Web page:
Keith Newman suggests Hawke’s Bay needs more than rural charm, earthquake and art deco memories and the perpetual clink of wine glasses to ensure its fragmented tourism industry remains robust and relevant.
Hawke’s Bay’s half billion dollar tourism industry is at a critical crossroads as HB Tourism prepares to negotiate the next stage of a plan to reframe the region as a go-ahead, year-round destination in the face of parochial patch protection that accentuates the twin city divide.
While vineyard concerts, award-winning food and wine and 200km of cycle track have helped dispel the stigma of the Bay as a backwater, the exorbitant cost of flights and an anarchic approach to regional events and marketing are seen as impediments to visitor growth.
The bottom line is the Bay needs more visitors to stay longer and dig deeper, simply to break the five year accommodation drought and ensure smaller tourism and hospitality businesses survive despite increasing rents and rates, and the long cold shoulder when peak activity plummets.
While tourism has been in “a nasty slump”, HB Tourism general manager Annie Dundas, says international and domestic activity is on the move again and commercial and household surveys suggest spending is up, particularly as more mature visitors arrive with deeper pockets.
The challenge is to improve offerings at every level. “Every region in New Zealand is getting good at this stuff so we’ve got to get ahead of the game and keep things fresh and new,” says Dundas.
Over a million visitors came to Hawke’s Bay in the year ended May; 80% of them domestic, mostly from Auckland, Wellington, Taupö, Manawatu and Bay of Plenty, staying an average of just over three nights.
Earlier this year, assuming an average spend of $120 a day, local economist Sean Bevan estimated tourism delivered about $433 million or about 7% of local GDP, although new credit card data suggests it’s much more than that.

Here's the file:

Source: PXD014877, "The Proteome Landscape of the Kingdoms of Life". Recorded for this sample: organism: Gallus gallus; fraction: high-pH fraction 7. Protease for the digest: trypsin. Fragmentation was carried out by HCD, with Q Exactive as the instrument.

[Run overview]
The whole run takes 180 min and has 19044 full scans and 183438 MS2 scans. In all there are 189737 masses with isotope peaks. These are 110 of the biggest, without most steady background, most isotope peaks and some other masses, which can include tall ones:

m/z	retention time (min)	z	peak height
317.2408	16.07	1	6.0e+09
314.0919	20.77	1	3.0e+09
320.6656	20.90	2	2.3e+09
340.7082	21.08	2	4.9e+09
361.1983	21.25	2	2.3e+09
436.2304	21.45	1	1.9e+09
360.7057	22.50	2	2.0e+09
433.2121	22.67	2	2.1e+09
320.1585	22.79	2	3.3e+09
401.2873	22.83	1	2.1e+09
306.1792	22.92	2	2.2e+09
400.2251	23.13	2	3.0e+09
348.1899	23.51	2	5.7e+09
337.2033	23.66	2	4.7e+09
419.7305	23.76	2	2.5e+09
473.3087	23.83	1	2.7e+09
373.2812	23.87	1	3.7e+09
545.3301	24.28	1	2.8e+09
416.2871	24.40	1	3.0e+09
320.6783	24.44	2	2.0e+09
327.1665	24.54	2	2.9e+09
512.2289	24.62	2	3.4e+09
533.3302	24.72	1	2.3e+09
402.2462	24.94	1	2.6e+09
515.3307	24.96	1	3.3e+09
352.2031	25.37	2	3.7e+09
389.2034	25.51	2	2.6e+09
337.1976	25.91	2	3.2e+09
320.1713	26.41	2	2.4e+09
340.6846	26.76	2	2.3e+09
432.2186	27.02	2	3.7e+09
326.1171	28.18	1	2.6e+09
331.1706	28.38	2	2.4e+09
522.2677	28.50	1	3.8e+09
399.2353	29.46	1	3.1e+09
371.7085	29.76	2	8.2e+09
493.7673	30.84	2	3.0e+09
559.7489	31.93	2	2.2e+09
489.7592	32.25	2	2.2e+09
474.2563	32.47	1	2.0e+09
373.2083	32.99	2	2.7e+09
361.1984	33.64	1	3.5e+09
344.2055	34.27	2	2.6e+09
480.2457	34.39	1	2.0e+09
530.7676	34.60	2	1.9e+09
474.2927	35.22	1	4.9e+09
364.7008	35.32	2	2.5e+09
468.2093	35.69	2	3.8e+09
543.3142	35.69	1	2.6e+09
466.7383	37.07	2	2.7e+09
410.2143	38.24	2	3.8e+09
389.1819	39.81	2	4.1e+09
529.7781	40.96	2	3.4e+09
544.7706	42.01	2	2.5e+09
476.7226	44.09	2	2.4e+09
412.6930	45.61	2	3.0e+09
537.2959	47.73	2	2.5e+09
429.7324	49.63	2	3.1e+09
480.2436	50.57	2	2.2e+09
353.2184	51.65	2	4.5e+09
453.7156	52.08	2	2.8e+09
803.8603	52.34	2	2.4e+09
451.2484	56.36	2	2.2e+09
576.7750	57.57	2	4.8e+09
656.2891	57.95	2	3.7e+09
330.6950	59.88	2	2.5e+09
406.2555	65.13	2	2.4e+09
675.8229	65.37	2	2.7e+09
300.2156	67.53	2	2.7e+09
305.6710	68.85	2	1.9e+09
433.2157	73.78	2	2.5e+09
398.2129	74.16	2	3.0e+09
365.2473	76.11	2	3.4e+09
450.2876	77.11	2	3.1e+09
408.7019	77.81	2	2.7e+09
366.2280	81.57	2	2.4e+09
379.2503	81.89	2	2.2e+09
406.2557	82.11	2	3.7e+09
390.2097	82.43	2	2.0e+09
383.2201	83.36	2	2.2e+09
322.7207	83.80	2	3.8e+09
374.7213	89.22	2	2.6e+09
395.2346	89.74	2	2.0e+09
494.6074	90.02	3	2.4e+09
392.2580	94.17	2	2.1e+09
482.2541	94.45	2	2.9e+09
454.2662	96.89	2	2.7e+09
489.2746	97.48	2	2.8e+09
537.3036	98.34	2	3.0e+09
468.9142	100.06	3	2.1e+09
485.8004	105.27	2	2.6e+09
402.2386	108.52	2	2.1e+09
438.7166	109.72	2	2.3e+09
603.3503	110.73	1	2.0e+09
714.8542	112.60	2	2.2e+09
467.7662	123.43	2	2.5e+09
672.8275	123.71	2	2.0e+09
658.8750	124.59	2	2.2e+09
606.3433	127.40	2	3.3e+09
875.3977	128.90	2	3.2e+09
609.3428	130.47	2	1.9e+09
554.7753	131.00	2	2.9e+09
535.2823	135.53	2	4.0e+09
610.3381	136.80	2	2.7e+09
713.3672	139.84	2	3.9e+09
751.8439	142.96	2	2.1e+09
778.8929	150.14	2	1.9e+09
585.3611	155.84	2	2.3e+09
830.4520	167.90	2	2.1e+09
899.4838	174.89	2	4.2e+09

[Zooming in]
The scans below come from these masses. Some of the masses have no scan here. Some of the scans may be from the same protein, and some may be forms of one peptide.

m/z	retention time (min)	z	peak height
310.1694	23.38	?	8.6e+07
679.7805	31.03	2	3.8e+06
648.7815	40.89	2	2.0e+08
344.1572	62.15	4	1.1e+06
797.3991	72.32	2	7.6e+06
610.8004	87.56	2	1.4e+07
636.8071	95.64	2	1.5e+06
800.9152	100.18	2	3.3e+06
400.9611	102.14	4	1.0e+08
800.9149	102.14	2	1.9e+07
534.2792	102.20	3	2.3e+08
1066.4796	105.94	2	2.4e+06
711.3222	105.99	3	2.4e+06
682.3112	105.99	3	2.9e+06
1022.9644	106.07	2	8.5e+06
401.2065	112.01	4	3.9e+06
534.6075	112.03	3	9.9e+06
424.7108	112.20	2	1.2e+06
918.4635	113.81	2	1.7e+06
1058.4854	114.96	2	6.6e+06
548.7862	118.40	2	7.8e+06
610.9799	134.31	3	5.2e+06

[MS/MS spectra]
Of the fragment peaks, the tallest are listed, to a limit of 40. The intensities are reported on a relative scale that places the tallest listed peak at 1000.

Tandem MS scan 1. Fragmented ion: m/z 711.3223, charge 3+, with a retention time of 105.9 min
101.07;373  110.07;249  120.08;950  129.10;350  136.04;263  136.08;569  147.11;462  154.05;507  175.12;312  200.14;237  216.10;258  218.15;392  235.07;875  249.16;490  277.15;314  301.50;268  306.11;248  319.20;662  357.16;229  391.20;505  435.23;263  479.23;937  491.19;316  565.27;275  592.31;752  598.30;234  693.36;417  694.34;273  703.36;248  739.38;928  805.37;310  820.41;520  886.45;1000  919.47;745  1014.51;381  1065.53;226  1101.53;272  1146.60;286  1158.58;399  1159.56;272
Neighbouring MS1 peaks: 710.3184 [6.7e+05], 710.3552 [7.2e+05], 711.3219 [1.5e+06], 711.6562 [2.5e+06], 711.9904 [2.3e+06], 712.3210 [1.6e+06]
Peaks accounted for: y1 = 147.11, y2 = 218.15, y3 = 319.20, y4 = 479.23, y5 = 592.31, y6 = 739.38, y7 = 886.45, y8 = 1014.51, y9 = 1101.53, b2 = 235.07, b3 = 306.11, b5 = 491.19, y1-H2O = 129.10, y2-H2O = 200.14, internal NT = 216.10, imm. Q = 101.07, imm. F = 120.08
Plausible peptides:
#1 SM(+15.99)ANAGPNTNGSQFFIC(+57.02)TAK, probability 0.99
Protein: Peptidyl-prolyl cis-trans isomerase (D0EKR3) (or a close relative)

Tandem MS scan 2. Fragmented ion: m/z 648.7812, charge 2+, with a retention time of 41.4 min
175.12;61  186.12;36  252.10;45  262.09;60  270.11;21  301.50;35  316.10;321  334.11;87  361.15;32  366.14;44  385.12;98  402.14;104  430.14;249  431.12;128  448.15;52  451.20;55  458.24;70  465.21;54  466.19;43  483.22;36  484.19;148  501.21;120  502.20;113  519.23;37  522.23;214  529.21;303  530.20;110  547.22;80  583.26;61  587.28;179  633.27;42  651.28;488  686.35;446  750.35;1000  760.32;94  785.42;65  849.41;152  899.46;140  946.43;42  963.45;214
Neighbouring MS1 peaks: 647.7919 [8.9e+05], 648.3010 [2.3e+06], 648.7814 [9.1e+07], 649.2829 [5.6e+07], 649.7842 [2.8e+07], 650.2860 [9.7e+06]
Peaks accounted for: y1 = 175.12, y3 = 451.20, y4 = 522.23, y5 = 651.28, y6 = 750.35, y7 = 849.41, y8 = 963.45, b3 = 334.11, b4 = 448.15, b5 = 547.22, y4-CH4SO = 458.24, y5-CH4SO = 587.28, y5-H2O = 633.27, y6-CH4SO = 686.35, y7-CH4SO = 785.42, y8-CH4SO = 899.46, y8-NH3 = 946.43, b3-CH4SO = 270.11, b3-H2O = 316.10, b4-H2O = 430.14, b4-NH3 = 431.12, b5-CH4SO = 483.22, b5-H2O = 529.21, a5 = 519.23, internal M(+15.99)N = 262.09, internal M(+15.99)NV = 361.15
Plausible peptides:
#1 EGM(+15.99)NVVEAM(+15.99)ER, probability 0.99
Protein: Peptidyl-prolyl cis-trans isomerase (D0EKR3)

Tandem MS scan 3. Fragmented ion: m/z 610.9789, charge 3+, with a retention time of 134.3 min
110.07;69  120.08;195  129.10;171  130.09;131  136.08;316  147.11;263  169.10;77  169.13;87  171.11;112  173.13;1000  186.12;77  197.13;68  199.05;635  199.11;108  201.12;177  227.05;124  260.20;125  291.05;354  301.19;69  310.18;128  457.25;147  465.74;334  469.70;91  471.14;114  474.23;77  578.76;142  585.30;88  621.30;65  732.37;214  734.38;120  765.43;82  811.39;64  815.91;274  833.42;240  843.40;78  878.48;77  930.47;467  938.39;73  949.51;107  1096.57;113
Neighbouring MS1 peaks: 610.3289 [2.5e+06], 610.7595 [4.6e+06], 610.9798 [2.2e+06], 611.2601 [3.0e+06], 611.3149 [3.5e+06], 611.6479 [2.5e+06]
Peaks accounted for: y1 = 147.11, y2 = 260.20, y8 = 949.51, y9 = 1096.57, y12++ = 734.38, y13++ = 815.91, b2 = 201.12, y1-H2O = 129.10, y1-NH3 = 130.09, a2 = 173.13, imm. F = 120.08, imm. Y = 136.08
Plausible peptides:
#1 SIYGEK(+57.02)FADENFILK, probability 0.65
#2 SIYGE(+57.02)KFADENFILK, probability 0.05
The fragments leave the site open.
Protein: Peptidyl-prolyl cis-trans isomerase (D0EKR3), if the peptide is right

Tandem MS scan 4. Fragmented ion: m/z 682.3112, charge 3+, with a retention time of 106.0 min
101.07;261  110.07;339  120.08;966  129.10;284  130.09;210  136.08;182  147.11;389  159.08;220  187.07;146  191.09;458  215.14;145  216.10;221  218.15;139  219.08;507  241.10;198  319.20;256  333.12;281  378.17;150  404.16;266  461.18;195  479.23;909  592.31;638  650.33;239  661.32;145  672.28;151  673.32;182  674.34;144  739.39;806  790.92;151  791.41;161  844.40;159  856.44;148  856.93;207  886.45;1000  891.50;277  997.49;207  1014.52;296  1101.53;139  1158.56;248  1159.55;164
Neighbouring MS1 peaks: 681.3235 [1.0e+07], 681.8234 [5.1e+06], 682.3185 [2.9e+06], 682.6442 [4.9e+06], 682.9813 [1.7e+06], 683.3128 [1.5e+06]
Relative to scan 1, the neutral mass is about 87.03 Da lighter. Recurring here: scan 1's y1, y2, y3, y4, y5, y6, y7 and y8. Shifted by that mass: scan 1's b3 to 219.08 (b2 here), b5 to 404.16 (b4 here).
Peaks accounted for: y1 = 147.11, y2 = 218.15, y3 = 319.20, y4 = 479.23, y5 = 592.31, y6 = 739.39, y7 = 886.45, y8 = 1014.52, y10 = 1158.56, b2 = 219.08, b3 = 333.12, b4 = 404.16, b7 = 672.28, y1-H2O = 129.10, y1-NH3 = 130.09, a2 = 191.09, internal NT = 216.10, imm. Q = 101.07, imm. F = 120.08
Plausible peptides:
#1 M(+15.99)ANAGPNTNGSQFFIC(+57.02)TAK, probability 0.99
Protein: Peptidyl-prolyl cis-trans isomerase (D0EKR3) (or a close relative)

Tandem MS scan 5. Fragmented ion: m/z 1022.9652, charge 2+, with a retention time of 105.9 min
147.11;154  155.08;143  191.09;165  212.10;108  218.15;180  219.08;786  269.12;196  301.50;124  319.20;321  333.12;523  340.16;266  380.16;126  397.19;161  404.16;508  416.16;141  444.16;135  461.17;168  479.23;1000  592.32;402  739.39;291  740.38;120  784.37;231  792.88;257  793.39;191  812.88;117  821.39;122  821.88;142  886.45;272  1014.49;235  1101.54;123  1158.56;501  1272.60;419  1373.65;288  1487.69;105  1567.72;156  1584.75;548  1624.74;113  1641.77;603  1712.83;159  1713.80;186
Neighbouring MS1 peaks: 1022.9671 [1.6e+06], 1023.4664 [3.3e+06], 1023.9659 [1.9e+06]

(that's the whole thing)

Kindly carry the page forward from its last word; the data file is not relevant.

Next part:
Associate Tourism minister Chris Tremain, reckons visitor spending increased from $479 million to $557 million between March 2009 and 2012. When 2013 numbers are released it may look even brighter.
To some, Napier is the poster child for Hawke’s Bay. And a concerted effort over the past decade to promote the territory from Waipukurau to Wairoa has been met with claims that this is diluting the destination message.
That argument is in full swing as Napier City Council hedges its bets, backing HB Tourism’s regional mandate while celebrating cruise ship success, presiding over the most significant refresh of its tourist assets in decades, and hiring an events manager.
Ship to shore satisfaction
Cruise New Zealand’s satisfaction ratings in September gave Napier 9/10; the top go-ashore destination ahead of Tauranga, Akaroa and the Bay of Islands.
Nearly half the 211,400 passengers visiting New Zealand got off at Napier, 97,000 of them spending an estimated $22.2 million in Hawke’s Bay. Cruise ship visitor numbers are up 400% since the 2004/5 season; fewer ships are expected this season but some will be bigger.